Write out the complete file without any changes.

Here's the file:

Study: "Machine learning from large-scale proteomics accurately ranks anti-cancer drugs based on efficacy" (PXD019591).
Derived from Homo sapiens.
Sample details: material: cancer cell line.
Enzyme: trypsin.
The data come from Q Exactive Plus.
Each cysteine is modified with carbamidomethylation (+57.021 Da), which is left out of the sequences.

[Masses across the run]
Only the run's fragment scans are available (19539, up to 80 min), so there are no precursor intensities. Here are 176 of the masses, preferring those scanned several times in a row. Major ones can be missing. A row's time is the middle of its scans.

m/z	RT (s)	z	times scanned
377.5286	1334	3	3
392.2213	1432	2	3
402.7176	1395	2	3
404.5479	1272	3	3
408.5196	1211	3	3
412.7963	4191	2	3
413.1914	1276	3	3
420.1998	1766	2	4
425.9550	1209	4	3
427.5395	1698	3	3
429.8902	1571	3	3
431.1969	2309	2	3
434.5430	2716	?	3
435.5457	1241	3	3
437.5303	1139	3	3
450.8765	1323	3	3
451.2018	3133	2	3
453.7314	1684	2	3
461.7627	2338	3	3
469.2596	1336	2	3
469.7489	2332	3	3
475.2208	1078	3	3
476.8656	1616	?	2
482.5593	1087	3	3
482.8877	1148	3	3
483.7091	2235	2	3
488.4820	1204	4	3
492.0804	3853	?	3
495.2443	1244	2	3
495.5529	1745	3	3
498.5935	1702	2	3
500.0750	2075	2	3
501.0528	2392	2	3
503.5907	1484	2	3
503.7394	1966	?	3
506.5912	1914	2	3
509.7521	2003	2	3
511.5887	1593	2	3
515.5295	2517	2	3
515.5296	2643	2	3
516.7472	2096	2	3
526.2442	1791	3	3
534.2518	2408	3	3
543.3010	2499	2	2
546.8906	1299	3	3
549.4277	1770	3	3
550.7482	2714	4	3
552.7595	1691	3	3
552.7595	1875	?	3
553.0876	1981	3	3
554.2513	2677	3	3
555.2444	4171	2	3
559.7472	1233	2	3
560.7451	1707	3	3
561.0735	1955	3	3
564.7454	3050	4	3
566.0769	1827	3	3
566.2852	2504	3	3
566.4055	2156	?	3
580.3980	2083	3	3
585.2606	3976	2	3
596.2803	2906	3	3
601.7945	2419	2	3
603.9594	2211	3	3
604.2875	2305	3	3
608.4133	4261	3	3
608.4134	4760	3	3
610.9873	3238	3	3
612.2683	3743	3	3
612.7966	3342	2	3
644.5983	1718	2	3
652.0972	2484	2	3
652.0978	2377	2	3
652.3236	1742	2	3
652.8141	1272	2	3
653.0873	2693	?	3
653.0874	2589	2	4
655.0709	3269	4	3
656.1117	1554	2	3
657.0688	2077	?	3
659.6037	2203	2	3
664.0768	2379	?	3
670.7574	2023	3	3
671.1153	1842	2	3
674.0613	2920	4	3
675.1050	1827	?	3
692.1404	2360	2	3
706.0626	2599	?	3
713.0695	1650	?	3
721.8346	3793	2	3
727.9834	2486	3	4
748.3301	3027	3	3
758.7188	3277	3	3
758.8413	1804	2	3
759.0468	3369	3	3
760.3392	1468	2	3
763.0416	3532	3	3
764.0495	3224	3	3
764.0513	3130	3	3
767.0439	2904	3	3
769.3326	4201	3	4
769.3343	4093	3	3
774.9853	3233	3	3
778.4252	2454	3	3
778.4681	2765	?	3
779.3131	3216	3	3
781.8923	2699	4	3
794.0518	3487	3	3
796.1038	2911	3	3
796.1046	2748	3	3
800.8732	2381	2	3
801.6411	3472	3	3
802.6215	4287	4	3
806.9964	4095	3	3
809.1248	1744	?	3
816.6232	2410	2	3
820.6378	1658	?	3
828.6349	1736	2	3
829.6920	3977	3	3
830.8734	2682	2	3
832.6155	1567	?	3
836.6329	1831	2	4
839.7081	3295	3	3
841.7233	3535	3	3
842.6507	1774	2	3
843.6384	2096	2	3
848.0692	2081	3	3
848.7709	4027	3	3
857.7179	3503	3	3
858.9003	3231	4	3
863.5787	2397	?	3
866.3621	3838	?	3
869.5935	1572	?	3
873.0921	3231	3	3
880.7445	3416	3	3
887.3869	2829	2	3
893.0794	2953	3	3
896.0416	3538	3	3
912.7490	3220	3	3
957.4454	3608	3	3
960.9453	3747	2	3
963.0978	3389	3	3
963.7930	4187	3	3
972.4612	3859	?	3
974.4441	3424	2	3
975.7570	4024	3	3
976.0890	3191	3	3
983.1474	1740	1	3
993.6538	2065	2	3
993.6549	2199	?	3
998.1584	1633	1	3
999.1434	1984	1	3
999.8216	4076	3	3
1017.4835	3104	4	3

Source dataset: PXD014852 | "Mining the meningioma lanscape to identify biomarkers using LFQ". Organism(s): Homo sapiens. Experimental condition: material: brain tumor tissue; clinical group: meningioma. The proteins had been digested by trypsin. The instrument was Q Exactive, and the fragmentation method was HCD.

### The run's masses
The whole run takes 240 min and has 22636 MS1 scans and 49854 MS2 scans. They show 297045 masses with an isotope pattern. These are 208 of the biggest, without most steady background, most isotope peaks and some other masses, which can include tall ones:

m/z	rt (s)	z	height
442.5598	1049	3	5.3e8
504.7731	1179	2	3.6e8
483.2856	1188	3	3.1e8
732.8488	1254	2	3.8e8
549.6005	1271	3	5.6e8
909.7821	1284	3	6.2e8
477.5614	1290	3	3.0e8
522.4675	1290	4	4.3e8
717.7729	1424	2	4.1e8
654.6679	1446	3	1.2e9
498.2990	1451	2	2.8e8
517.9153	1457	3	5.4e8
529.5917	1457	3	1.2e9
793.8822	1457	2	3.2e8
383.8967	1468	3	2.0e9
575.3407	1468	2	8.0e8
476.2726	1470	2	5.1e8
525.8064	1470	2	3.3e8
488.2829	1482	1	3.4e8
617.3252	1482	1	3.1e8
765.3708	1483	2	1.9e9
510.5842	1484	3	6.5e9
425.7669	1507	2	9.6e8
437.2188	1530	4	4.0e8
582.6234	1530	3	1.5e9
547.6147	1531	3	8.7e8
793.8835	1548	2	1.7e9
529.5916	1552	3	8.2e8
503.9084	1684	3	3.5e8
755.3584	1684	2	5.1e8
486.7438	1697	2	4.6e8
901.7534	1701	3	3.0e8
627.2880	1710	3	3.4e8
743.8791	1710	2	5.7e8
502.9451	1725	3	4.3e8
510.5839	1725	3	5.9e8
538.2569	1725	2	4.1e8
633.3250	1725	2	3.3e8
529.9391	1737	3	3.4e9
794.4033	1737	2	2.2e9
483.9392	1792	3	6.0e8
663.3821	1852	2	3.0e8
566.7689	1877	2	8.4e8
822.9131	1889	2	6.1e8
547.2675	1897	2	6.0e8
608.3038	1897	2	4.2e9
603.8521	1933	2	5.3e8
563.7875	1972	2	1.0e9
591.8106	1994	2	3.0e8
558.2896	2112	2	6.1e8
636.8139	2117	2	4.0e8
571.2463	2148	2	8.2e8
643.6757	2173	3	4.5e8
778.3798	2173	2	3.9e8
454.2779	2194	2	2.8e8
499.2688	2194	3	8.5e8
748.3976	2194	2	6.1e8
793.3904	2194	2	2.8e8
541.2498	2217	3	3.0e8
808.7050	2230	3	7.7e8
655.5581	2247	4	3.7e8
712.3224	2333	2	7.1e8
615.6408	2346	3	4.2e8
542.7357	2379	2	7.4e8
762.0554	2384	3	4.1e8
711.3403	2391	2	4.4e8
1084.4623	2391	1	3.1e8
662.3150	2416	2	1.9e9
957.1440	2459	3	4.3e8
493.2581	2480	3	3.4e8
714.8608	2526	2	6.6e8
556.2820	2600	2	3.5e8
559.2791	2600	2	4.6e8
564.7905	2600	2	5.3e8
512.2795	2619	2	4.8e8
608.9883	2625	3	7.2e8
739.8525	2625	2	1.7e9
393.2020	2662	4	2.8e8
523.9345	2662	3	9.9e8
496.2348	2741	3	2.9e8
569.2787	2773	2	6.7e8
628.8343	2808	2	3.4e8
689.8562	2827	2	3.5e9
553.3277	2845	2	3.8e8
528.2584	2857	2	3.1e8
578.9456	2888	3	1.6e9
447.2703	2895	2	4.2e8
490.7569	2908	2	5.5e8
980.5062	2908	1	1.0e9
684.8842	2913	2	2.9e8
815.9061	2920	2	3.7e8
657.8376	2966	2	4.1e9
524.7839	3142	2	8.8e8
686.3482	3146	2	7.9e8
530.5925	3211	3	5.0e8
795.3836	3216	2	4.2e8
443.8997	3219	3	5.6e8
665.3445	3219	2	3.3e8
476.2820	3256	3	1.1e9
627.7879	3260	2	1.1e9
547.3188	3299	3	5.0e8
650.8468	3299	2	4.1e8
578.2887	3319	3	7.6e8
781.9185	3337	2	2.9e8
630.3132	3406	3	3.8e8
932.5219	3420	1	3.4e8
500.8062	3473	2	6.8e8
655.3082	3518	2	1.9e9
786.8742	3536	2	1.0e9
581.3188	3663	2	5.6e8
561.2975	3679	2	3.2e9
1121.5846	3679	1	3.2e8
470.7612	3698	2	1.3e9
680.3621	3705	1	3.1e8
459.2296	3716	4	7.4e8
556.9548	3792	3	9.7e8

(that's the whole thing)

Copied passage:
Study: "Machine learning from large-scale proteomics accurately ranks anti-cancer drugs based on efficacy" (PXD019591).
Derived from Homo sapiens.
Sample details: material: cancer cell line.
Enzyme: trypsin.
The data come from Q Exactive Plus.
Each cysteine is modified with carbamidomethylation (+57.021 Da), which is left out of the sequences.

[Masses across the run]
Only the run's fragment scans are available (19539, up to 80 min), so there are no precursor intensities. Here are 176 of the masses, preferring those scanned several times in a row. Major ones can be missing. A row's time is the middle of its scans.

m/z	RT (s)	z	times scanned
377.5286	1334	3	3
392.2213	1432	2	3
402.7176	1395	2	3
404.5479	1272	3	3
408.5196	1211	3	3
412.7963	4191	2	3
413.1914	1276	3	3
420.1998	1766	2	4
425.9550	1209	4	3
427.5395	1698	3	3
429.8902	1571	3	3
431.1969	2309	2	3
434.5430	2716	?	3
435.5457	1241	3	3
437.5303	1139	3	3
450.8765	1323	3	3
451.2018	3133	2	3
453.7314	1684	2	3
461.7627	2338	3	3
469.2596	1336	2	3
469.7489	2332	3	3
475.2208	1078	3	3
476.8656	1616	?	2
482.5593	1087	3	3
482.8877	1148	3	3
483.7091	2235	2	3
488.4820	1204	4	3
492.0804	3853	?	3
495.2443	1244	2	3
495.5529	1745	3	3
498.5935	1702	2	3
500.0750	2075	2	3
501.0528	2392	2	3
503.5907	1484	2	3
503.7394	1966	?	3
506.5912	1914	2	3
509.7521	2003	2	3
511.5887	1593	2	3
515.5295	2517	2	3
515.5296	2643	2	3
516.7472	2096	2	3
526.2442	1791	3	3
534.2518	2408	3	3
543.3010	2499	2	2
546.8906	1299	3	3
549.4277	1770	3	3
550.7482	2714	4	3
552.7595	1691	3	3
552.7595	1875	?	3
553.0876	1981	3	3
554.2513	2677	3	3
555.2444	4171	2	3
559.7472	1233	2	3
560.7451	1707	3	3
561.0735	1955	3	3
564.7454	3050	4	3
566.0769	1827	3	3
566.2852	2504	3	3
566.4055	2156	?	3
580.3980	2083	3	3
585.2606	3976	2	3
596.2803	2906	3	3
601.7945	2419	2	3
603.9594	2211	3	3
604.2875	2305	3	3
608.4133	4261	3	3
608.4134	4760	3	3
610.9873	3238	3	3
612.2683	3743	3	3
612.7966	3342	2	3
644.5983	1718	2	3
652.0972	2484	2	3
652.0978	2377	2	3
652.3236	1742	2	3
652.8141	1272	2	3
653.0873	2693	?	3
653.0874	2589	2	4
655.0709	3269	4	3
656.1117	1554	2	3
657.0688	2077	?	3
659.6037	2203	2	3
664.0768	2379	?	3
670.7574	2023	3	3
671.1153	1842	2	3
674.0613	2920	4	3
675.1050	1827	?	3
692.1404	2360	2	3
706.0626	2599	?	3
713.0695	1650	?	3
721.8346	3793	2	3
727.9834	2486	3	4
748.3301	3027	3	3
758.7188	3277	3	3
758.8413	1804	2	3
759.0468	3369	3	3
760.3392	1468	2	3
763.0416	3532	3	3
764.0495	3224	3	3
764.0513	3130	3	3
767.0439	2904	3	3
769.3326	4201	3	4
769.3343	4093	3	3
774.9853	3233	3	3
778.4252	2454	3	3
778.4681	2765	?	3
779.3131	3216	3	3
781.8923	2699	4	3
794.0518	3487	3	3
796.1038	2911	3	3
796.1046	2748	3	3
800.8732	2381	2	3
801.6411	3472	3	3
802.6215	4287	4	3
806.9964	4095	3	3
809.1248	1744	?	3
816.6232	2410	2	3
820.6378	1658	?	3
828.6349	1736	2	3
829.6920	3977	3	3
830.8734	2682	2	3
832.6155	1567	?	3
836.6329	1831	2	4
839.7081	3295	3	3
841.7233	3535	3	3
842.6507	1774	2	3
843.6384	2096	2	3
848.0692	2081	3	3
848.7709	4027	3	3
857.7179	3503	3	3
858.9003	3231	4	3
863.5787	2397	?	3
866.3621	3838	?	3
869.5935	1572	?	3
873.0921	3231	3	3
880.7445	3416	3	3
887.3869	2829	2	3
893.0794	2953	3	3
896.0416	3538	3	3
912.7490	3220	3	3
957.4454	3608	3	3
960.9453	3747	2	3
963.0978	3389	3	3
963.7930	4187	3	3
972.4612	3859	?	3
974.4441	3424	2	3
975.7570	4024	3	3
976.0890	3191	3	3
983.1474	1740	1	3
993.6538	2065	2	3
993.6549	2199	?	3
998.1584	1633	1	3
999.1434	1984	1	3
999.8216	4076	3	3
1017.4835	3104	4	3

Source dataset: PXD014852 | "Mining the meningioma lanscape to identify biomarkers using LFQ". Organism(s): Homo sapiens. Experimental condition: material: brain tumor tissue; clinical group: meningioma. The proteins had been digested by trypsin. The instrument was Q Exactive, and the fragmentation method was HCD.

### The run's masses
The whole run takes 240 min and has 22636 MS1 scans and 49854 MS2 scans. They show 297045 masses with an isotope pattern. These are 208 of the biggest, without most steady background, most isotope peaks and some other masses, which can include tall ones:

m/z	rt (s)	z	height
442.5598	1049	3	5.3e8
504.7731	1179	2	3.6e8
483.2856	1188	3	3.1e8
732.8488	1254	2	3.8e8
549.6005	1271	3	5.6e8
909.7821	1284	3	6.2e8
477.5614	1290	3	3.0e8
522.4675	1290	4	4.3e8
717.7729	1424	2	4.1e8
654.6679	1446	3	1.2e9
498.2990	1451	2	2.8e8
517.9153	1457	3	5.4e8
529.5917	1457	3	1.2e9
793.8822	1457	2	3.2e8
383.8967	1468	3	2.0e9
575.3407	1468	2	8.0e8
476.2726	1470	2	5.1e8
525.8064	1470	2	3.3e8
488.2829	1482	1	3.4e8
617.3252	1482	1	3.1e8
765.3708	1483	2	1.9e9
510.5842	1484	3	6.5e9
425.7669	1507	2	9.6e8
437.2188	1530	4	4.0e8
582.6234	1530	3	1.5e9
547.6147	1531	3	8.7e8
793.8835	1548	2	1.7e9
529.5916	1552	3	8.2e8
503.9084	1684	3	3.5e8
755.3584	1684	2	5.1e8
486.7438	1697	2	4.6e8
901.7534	1701	3	3.0e8
627.2880	1710	3	3.4e8
743.8791	1710	2	5.7e8
502.9451	1725	3	4.3e8
510.5839	1725	3	5.9e8
538.2569	1725	2	4.1e8
633.3250	1725	2	3.3e8
529.9391	1737	3	3.4e9
794.4033	1737	2	2.2e9
483.9392	1792	3	6.0e8
663.3821	1852	2	3.0e8
566.7689	1877	2	8.4e8
822.9131	1889	2	6.1e8
547.2675	1897	2	6.0e8
608.3038	1897	2	4.2e9
603.8521	1933	2	5.3e8
563.7875	1972	2	1.0e9
591.8106	1994	2	3.0e8
558.2896	2112	2	6.1e8
636.8139	2117	2	4.0e8
571.2463	2148	2	8.2e8
643.6757	2173	3	4.5e8
778.3798	2173	2	3.9e8
454.2779	2194	2	2.8e8
499.2688	2194	3	8.5e8
748.3976	2194	2	6.1e8
793.3904	2194	2	2.8e8
541.2498	2217	3	3.0e8
808.7050	2230	3	7.7e8
655.5581	2247	4	3.7e8
712.3224	2333	2	7.1e8
615.6408	2346	3	4.2e8
542.7357	2379	2	7.4e8
762.0554	2384	3	4.1e8
711.3403	2391	2	4.4e8
1084.4623	2391	1	3.1e8
662.3150	2416	2	1.9e9
957.1440	2459	3	4.3e8
493.2581	2480	3	3.4e8
714.8608	2526	2	6.6e8
556.2820	2600	2	3.5e8
559.2791	2600	2	4.6e8
564.7905	2600	2	5.3e8
512.2795	2619	2	4.8e8
608.9883	2625	3	7.2e8
739.8525	2625	2	1.7e9
393.2020	2662	4	2.8e8
523.9345	2662	3	9.9e8
496.2348	2741	3	2.9e8
569.2787	2773	2	6.7e8
628.8343	2808	2	3.4e8
689.8562	2827	2	3.5e9
553.3277	2845	2	3.8e8
528.2584	2857	2	3.1e8
578.9456	2888	3	1.6e9
447.2703	2895	2	4.2e8
490.7569	2908	2	5.5e8
980.5062	2908	1	1.0e9
684.8842	2913	2	2.9e8
815.9061	2920	2	3.7e8
657.8376	2966	2	4.1e9
524.7839	3142	2	8.8e8
686.3482	3146	2	7.9e8
530.5925	3211	3	5.0e8
795.3836	3216	2	4.2e8
443.8997	3219	3	5.6e8
665.3445	3219	2	3.3e8
476.2820	3256	3	1.1e9
627.7879	3260	2	1.1e9
547.3188	3299	3	5.0e8
650.8468	3299	2	4.1e8
578.2887	3319	3	7.6e8
781.9185	3337	2	2.9e8
630.3132	3406	3	3.8e8
932.5219	3420	1	3.4e8
500.8062	3473	2	6.8e8
655.3082	3518	2	1.9e9
786.8742	3536	2	1.0e9
581.3188	3663	2	5.6e8
561.2975	3679	2	3.2e9
1121.5846	3679	1	3.2e8
470.7612	3698	2	1.3e9
680.3621	3705	1	3.1e8
459.2296	3716	4	7.4e8
556.9548	3792	3	9.7e8